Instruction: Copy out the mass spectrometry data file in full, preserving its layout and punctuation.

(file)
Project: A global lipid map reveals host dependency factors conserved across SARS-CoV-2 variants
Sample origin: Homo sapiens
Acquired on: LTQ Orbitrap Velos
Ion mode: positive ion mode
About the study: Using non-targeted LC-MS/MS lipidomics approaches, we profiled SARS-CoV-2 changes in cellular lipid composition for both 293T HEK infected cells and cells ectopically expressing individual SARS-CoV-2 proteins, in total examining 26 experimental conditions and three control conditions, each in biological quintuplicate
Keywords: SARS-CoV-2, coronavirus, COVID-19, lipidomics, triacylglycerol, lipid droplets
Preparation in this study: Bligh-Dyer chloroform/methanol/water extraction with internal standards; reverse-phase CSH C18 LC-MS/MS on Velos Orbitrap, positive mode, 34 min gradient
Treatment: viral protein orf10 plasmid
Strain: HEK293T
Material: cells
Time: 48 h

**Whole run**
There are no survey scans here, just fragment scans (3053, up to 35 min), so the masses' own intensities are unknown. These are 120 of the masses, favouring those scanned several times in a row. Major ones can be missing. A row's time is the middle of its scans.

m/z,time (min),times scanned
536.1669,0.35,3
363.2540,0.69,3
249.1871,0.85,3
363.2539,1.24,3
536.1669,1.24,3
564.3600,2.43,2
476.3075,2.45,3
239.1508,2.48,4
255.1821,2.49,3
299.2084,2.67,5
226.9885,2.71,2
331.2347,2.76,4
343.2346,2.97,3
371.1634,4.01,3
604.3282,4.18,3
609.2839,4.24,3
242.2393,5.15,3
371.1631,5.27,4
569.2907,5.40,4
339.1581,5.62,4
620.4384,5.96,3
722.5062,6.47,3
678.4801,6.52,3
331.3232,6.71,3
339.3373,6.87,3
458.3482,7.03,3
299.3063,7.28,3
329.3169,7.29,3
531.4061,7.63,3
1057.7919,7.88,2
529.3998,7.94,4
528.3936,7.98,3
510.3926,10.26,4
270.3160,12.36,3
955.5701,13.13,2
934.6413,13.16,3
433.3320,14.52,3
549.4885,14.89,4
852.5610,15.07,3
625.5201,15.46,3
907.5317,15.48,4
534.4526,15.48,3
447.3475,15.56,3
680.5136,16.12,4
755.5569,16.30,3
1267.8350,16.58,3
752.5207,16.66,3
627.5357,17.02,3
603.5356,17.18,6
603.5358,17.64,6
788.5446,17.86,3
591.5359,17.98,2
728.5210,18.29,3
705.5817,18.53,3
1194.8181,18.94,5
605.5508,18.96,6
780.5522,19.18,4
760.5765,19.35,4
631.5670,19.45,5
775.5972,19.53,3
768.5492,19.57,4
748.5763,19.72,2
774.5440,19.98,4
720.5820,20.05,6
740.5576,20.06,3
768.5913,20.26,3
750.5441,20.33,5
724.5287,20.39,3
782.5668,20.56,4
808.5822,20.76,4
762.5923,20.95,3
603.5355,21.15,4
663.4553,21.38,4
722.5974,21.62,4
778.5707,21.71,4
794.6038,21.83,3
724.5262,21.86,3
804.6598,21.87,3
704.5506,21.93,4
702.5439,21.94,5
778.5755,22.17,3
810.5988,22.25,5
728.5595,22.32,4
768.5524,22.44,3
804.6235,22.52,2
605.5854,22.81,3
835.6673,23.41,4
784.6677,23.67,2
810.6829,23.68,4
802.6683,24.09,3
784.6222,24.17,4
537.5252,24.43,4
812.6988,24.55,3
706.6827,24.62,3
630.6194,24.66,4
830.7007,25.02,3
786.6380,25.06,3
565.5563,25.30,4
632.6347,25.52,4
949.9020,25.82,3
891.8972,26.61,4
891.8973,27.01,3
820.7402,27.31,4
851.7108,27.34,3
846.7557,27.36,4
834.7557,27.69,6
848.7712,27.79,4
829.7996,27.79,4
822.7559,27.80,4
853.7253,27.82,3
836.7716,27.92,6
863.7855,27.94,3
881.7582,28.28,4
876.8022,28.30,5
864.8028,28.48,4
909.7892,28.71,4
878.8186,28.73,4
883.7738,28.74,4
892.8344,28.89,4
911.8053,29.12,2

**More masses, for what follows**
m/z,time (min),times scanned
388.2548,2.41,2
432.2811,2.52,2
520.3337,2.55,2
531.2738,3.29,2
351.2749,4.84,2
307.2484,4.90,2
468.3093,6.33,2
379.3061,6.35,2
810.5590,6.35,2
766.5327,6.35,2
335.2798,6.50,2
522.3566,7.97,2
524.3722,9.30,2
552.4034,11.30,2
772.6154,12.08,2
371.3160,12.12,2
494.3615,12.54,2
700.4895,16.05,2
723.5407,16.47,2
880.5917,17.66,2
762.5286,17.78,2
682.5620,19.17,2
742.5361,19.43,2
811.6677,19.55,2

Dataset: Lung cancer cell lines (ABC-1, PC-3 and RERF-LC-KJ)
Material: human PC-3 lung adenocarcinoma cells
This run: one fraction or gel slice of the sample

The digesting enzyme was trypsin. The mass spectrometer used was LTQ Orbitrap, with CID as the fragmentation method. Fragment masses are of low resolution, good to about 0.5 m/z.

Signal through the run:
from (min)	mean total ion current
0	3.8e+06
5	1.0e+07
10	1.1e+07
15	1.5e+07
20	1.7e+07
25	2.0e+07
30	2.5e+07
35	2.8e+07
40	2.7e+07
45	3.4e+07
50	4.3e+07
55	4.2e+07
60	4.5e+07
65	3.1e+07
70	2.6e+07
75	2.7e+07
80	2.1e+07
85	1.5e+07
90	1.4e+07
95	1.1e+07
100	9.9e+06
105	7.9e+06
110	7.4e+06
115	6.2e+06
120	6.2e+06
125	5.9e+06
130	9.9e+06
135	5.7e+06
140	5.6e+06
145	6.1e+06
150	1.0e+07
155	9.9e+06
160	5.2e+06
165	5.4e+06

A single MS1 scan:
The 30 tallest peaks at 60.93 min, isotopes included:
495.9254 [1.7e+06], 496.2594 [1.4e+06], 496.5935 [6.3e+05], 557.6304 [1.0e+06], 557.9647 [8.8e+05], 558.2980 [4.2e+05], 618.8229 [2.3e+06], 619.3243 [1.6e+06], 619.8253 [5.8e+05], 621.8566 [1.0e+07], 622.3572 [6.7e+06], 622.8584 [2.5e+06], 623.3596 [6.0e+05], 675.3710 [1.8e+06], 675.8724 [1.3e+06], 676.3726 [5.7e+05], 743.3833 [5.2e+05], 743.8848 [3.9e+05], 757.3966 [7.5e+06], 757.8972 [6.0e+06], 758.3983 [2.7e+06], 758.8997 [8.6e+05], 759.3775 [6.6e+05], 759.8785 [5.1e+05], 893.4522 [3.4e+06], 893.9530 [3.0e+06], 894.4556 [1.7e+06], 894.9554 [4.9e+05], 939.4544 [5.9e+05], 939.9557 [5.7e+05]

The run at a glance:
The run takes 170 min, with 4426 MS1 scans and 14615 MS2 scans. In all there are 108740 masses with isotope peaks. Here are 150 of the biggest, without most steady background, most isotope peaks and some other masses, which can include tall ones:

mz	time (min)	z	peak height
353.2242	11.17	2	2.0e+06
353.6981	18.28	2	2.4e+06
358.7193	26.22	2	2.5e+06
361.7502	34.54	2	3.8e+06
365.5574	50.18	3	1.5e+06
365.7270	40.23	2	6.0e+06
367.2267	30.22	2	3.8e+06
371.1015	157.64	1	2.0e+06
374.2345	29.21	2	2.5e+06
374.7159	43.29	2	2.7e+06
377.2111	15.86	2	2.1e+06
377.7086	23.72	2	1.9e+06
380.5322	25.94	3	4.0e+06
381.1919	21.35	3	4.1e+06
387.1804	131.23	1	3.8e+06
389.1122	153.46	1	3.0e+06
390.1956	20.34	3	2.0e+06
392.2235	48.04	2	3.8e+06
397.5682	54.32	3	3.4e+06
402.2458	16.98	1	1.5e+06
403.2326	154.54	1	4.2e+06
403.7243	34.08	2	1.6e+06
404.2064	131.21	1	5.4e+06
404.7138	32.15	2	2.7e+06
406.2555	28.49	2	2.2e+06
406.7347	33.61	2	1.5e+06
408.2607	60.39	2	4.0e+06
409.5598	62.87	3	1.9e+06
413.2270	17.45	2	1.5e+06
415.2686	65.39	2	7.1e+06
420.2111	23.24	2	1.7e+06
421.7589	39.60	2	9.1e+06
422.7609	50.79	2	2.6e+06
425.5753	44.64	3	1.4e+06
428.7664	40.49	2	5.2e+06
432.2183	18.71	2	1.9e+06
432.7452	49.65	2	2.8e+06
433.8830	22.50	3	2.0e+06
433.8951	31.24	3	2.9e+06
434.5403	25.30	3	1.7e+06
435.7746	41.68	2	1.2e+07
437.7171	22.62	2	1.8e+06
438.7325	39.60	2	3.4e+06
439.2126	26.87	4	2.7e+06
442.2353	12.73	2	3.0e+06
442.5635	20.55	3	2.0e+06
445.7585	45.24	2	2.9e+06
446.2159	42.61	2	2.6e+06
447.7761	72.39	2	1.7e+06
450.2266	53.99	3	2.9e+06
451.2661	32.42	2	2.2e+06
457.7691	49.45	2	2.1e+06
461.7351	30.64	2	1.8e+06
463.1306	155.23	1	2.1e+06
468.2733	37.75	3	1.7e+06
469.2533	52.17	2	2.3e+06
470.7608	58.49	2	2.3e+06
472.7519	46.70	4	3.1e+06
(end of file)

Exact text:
Project: A global lipid map reveals host dependency factors conserved across SARS-CoV-2 variants
Sample origin: Homo sapiens
Acquired on: LTQ Orbitrap Velos
Ion mode: positive ion mode
About the study: Using non-targeted LC-MS/MS lipidomics approaches, we profiled SARS-CoV-2 changes in cellular lipid composition for both 293T HEK infected cells and cells ectopically expressing individual SARS-CoV-2 proteins, in total examining 26 experimental conditions and three control conditions, each in biological quintuplicate
Keywords: SARS-CoV-2, coronavirus, COVID-19, lipidomics, triacylglycerol, lipid droplets
Preparation in this study: Bligh-Dyer chloroform/methanol/water extraction with internal standards; reverse-phase CSH C18 LC-MS/MS on Velos Orbitrap, positive mode, 34 min gradient
Treatment: viral protein orf10 plasmid
Strain: HEK293T
Material: cells
Time: 48 h

**Whole run**
There are no survey scans here, just fragment scans (3053, up to 35 min), so the masses' own intensities are unknown. These are 120 of the masses, favouring those scanned several times in a row. Major ones can be missing. A row's time is the middle of its scans.

m/z,time (min),times scanned
536.1669,0.35,3
363.2540,0.69,3
249.1871,0.85,3
363.2539,1.24,3
536.1669,1.24,3
564.3600,2.43,2
476.3075,2.45,3
239.1508,2.48,4
255.1821,2.49,3
299.2084,2.67,5
226.9885,2.71,2
331.2347,2.76,4
343.2346,2.97,3
371.1634,4.01,3
604.3282,4.18,3
609.2839,4.24,3
242.2393,5.15,3
371.1631,5.27,4
569.2907,5.40,4
339.1581,5.62,4
620.4384,5.96,3
722.5062,6.47,3
678.4801,6.52,3
331.3232,6.71,3
339.3373,6.87,3
458.3482,7.03,3
299.3063,7.28,3
329.3169,7.29,3
531.4061,7.63,3
1057.7919,7.88,2
529.3998,7.94,4
528.3936,7.98,3
510.3926,10.26,4
270.3160,12.36,3
955.5701,13.13,2
934.6413,13.16,3
433.3320,14.52,3
549.4885,14.89,4
852.5610,15.07,3
625.5201,15.46,3
907.5317,15.48,4
534.4526,15.48,3
447.3475,15.56,3
680.5136,16.12,4
755.5569,16.30,3
1267.8350,16.58,3
752.5207,16.66,3
627.5357,17.02,3
603.5356,17.18,6
603.5358,17.64,6
788.5446,17.86,3
591.5359,17.98,2
728.5210,18.29,3
705.5817,18.53,3
1194.8181,18.94,5
605.5508,18.96,6
780.5522,19.18,4
760.5765,19.35,4
631.5670,19.45,5
775.5972,19.53,3
768.5492,19.57,4
748.5763,19.72,2
774.5440,19.98,4
720.5820,20.05,6
740.5576,20.06,3
768.5913,20.26,3
750.5441,20.33,5
724.5287,20.39,3
782.5668,20.56,4
808.5822,20.76,4
762.5923,20.95,3
603.5355,21.15,4
663.4553,21.38,4
722.5974,21.62,4
778.5707,21.71,4
794.6038,21.83,3
724.5262,21.86,3
804.6598,21.87,3
704.5506,21.93,4
702.5439,21.94,5
778.5755,22.17,3
810.5988,22.25,5
728.5595,22.32,4
768.5524,22.44,3
804.6235,22.52,2
605.5854,22.81,3
835.6673,23.41,4
784.6677,23.67,2
810.6829,23.68,4
802.6683,24.09,3
784.6222,24.17,4
537.5252,24.43,4
812.6988,24.55,3
706.6827,24.62,3
630.6194,24.66,4
830.7007,25.02,3
786.6380,25.06,3
565.5563,25.30,4
632.6347,25.52,4
949.9020,25.82,3
891.8972,26.61,4
891.8973,27.01,3
820.7402,27.31,4
851.7108,27.34,3
846.7557,27.36,4
834.7557,27.69,6
848.7712,27.79,4
829.7996,27.79,4
822.7559,27.80,4
853.7253,27.82,3
836.7716,27.92,6
863.7855,27.94,3
881.7582,28.28,4
876.8022,28.30,5
864.8028,28.48,4
909.7892,28.71,4
878.8186,28.73,4
883.7738,28.74,4
892.8344,28.89,4
911.8053,29.12,2

**More masses, for what follows**
m/z,time (min),times scanned
388.2548,2.41,2
432.2811,2.52,2
520.3337,2.55,2
531.2738,3.29,2
351.2749,4.84,2
307.2484,4.90,2
468.3093,6.33,2
379.3061,6.35,2
810.5590,6.35,2
766.5327,6.35,2
335.2798,6.50,2
522.3566,7.97,2
524.3722,9.30,2
552.4034,11.30,2
772.6154,12.08,2
371.3160,12.12,2
494.3615,12.54,2
700.4895,16.05,2
723.5407,16.47,2
880.5917,17.66,2
762.5286,17.78,2
682.5620,19.17,2
742.5361,19.43,2
811.6677,19.55,2

Dataset: Lung cancer cell lines (ABC-1, PC-3 and RERF-LC-KJ)
Material: human PC-3 lung adenocarcinoma cells
This run: one fraction or gel slice of the sample

The digesting enzyme was trypsin. The mass spectrometer used was LTQ Orbitrap, with CID as the fragmentation method. Fragment masses are of low resolution, good to about 0.5 m/z.

Signal through the run:
from (min)	mean total ion current
0	3.8e+06
5	1.0e+07
10	1.1e+07
15	1.5e+07
20	1.7e+07
25	2.0e+07
30	2.5e+07
35	2.8e+07
40	2.7e+07
45	3.4e+07
50	4.3e+07
55	4.2e+07
60	4.5e+07
65	3.1e+07
70	2.6e+07
75	2.7e+07
80	2.1e+07
85	1.5e+07
90	1.4e+07
95	1.1e+07
100	9.9e+06
105	7.9e+06
110	7.4e+06
115	6.2e+06
120	6.2e+06
125	5.9e+06
130	9.9e+06
135	5.7e+06
140	5.6e+06
145	6.1e+06
150	1.0e+07
155	9.9e+06
160	5.2e+06
165	5.4e+06

A single MS1 scan:
The 30 tallest peaks at 60.93 min, isotopes included:
495.9254 [1.7e+06], 496.2594 [1.4e+06], 496.5935 [6.3e+05], 557.6304 [1.0e+06], 557.9647 [8.8e+05], 558.2980 [4.2e+05], 618.8229 [2.3e+06], 619.3243 [1.6e+06], 619.8253 [5.8e+05], 621.8566 [1.0e+07], 622.3572 [6.7e+06], 622.8584 [2.5e+06], 623.3596 [6.0e+05], 675.3710 [1.8e+06], 675.8724 [1.3e+06], 676.3726 [5.7e+05], 743.3833 [5.2e+05], 743.8848 [3.9e+05], 757.3966 [7.5e+06], 757.8972 [6.0e+06], 758.3983 [2.7e+06], 758.8997 [8.6e+05], 759.3775 [6.6e+05], 759.8785 [5.1e+05], 893.4522 [3.4e+06], 893.9530 [3.0e+06], 894.4556 [1.7e+06], 894.9554 [4.9e+05], 939.4544 [5.9e+05], 939.9557 [5.7e+05]

The run at a glance:
The run takes 170 min, with 4426 MS1 scans and 14615 MS2 scans. In all there are 108740 masses with isotope peaks. Here are 150 of the biggest, without most steady background, most isotope peaks and some other masses, which can include tall ones:

mz	time (min)	z	peak height
353.2242	11.17	2	2.0e+06
353.6981	18.28	2	2.4e+06
358.7193	26.22	2	2.5e+06
361.7502	34.54	2	3.8e+06
365.5574	50.18	3	1.5e+06
365.7270	40.23	2	6.0e+06
367.2267	30.22	2	3.8e+06
371.1015	157.64	1	2.0e+06
374.2345	29.21	2	2.5e+06
374.7159	43.29	2	2.7e+06
377.2111	15.86	2	2.1e+06
377.7086	23.72	2	1.9e+06
380.5322	25.94	3	4.0e+06
381.1919	21.35	3	4.1e+06
387.1804	131.23	1	3.8e+06
389.1122	153.46	1	3.0e+06
390.1956	20.34	3	2.0e+06
392.2235	48.04	2	3.8e+06
397.5682	54.32	3	3.4e+06
402.2458	16.98	1	1.5e+06
403.2326	154.54	1	4.2e+06
403.7243	34.08	2	1.6e+06
404.2064	131.21	1	5.4e+06
404.7138	32.15	2	2.7e+06
406.2555	28.49	2	2.2e+06
406.7347	33.61	2	1.5e+06
408.2607	60.39	2	4.0e+06
409.5598	62.87	3	1.9e+06
413.2270	17.45	2	1.5e+06
415.2686	65.39	2	7.1e+06
420.2111	23.24	2	1.7e+06
421.7589	39.60	2	9.1e+06
422.7609	50.79	2	2.6e+06
425.5753	44.64	3	1.4e+06
428.7664	40.49	2	5.2e+06
432.2183	18.71	2	1.9e+06
432.7452	49.65	2	2.8e+06
433.8830	22.50	3	2.0e+06
433.8951	31.24	3	2.9e+06
434.5403	25.30	3	1.7e+06
435.7746	41.68	2	1.2e+07
437.7171	22.62	2	1.8e+06
438.7325	39.60	2	3.4e+06
439.2126	26.87	4	2.7e+06
442.2353	12.73	2	3.0e+06
442.5635	20.55	3	2.0e+06
445.7585	45.24	2	2.9e+06
446.2159	42.61	2	2.6e+06
447.7761	72.39	2	1.7e+06
450.2266	53.99	3	2.9e+06
451.2661	32.42	2	2.2e+06
457.7691	49.45	2	2.1e+06
461.7351	30.64	2	1.8e+06
463.1306	155.23	1	2.1e+06
468.2733	37.75	3	1.7e+06
469.2533	52.17	2	2.3e+06
470.7608	58.49	2	2.3e+06
472.7519	46.70	4	3.1e+06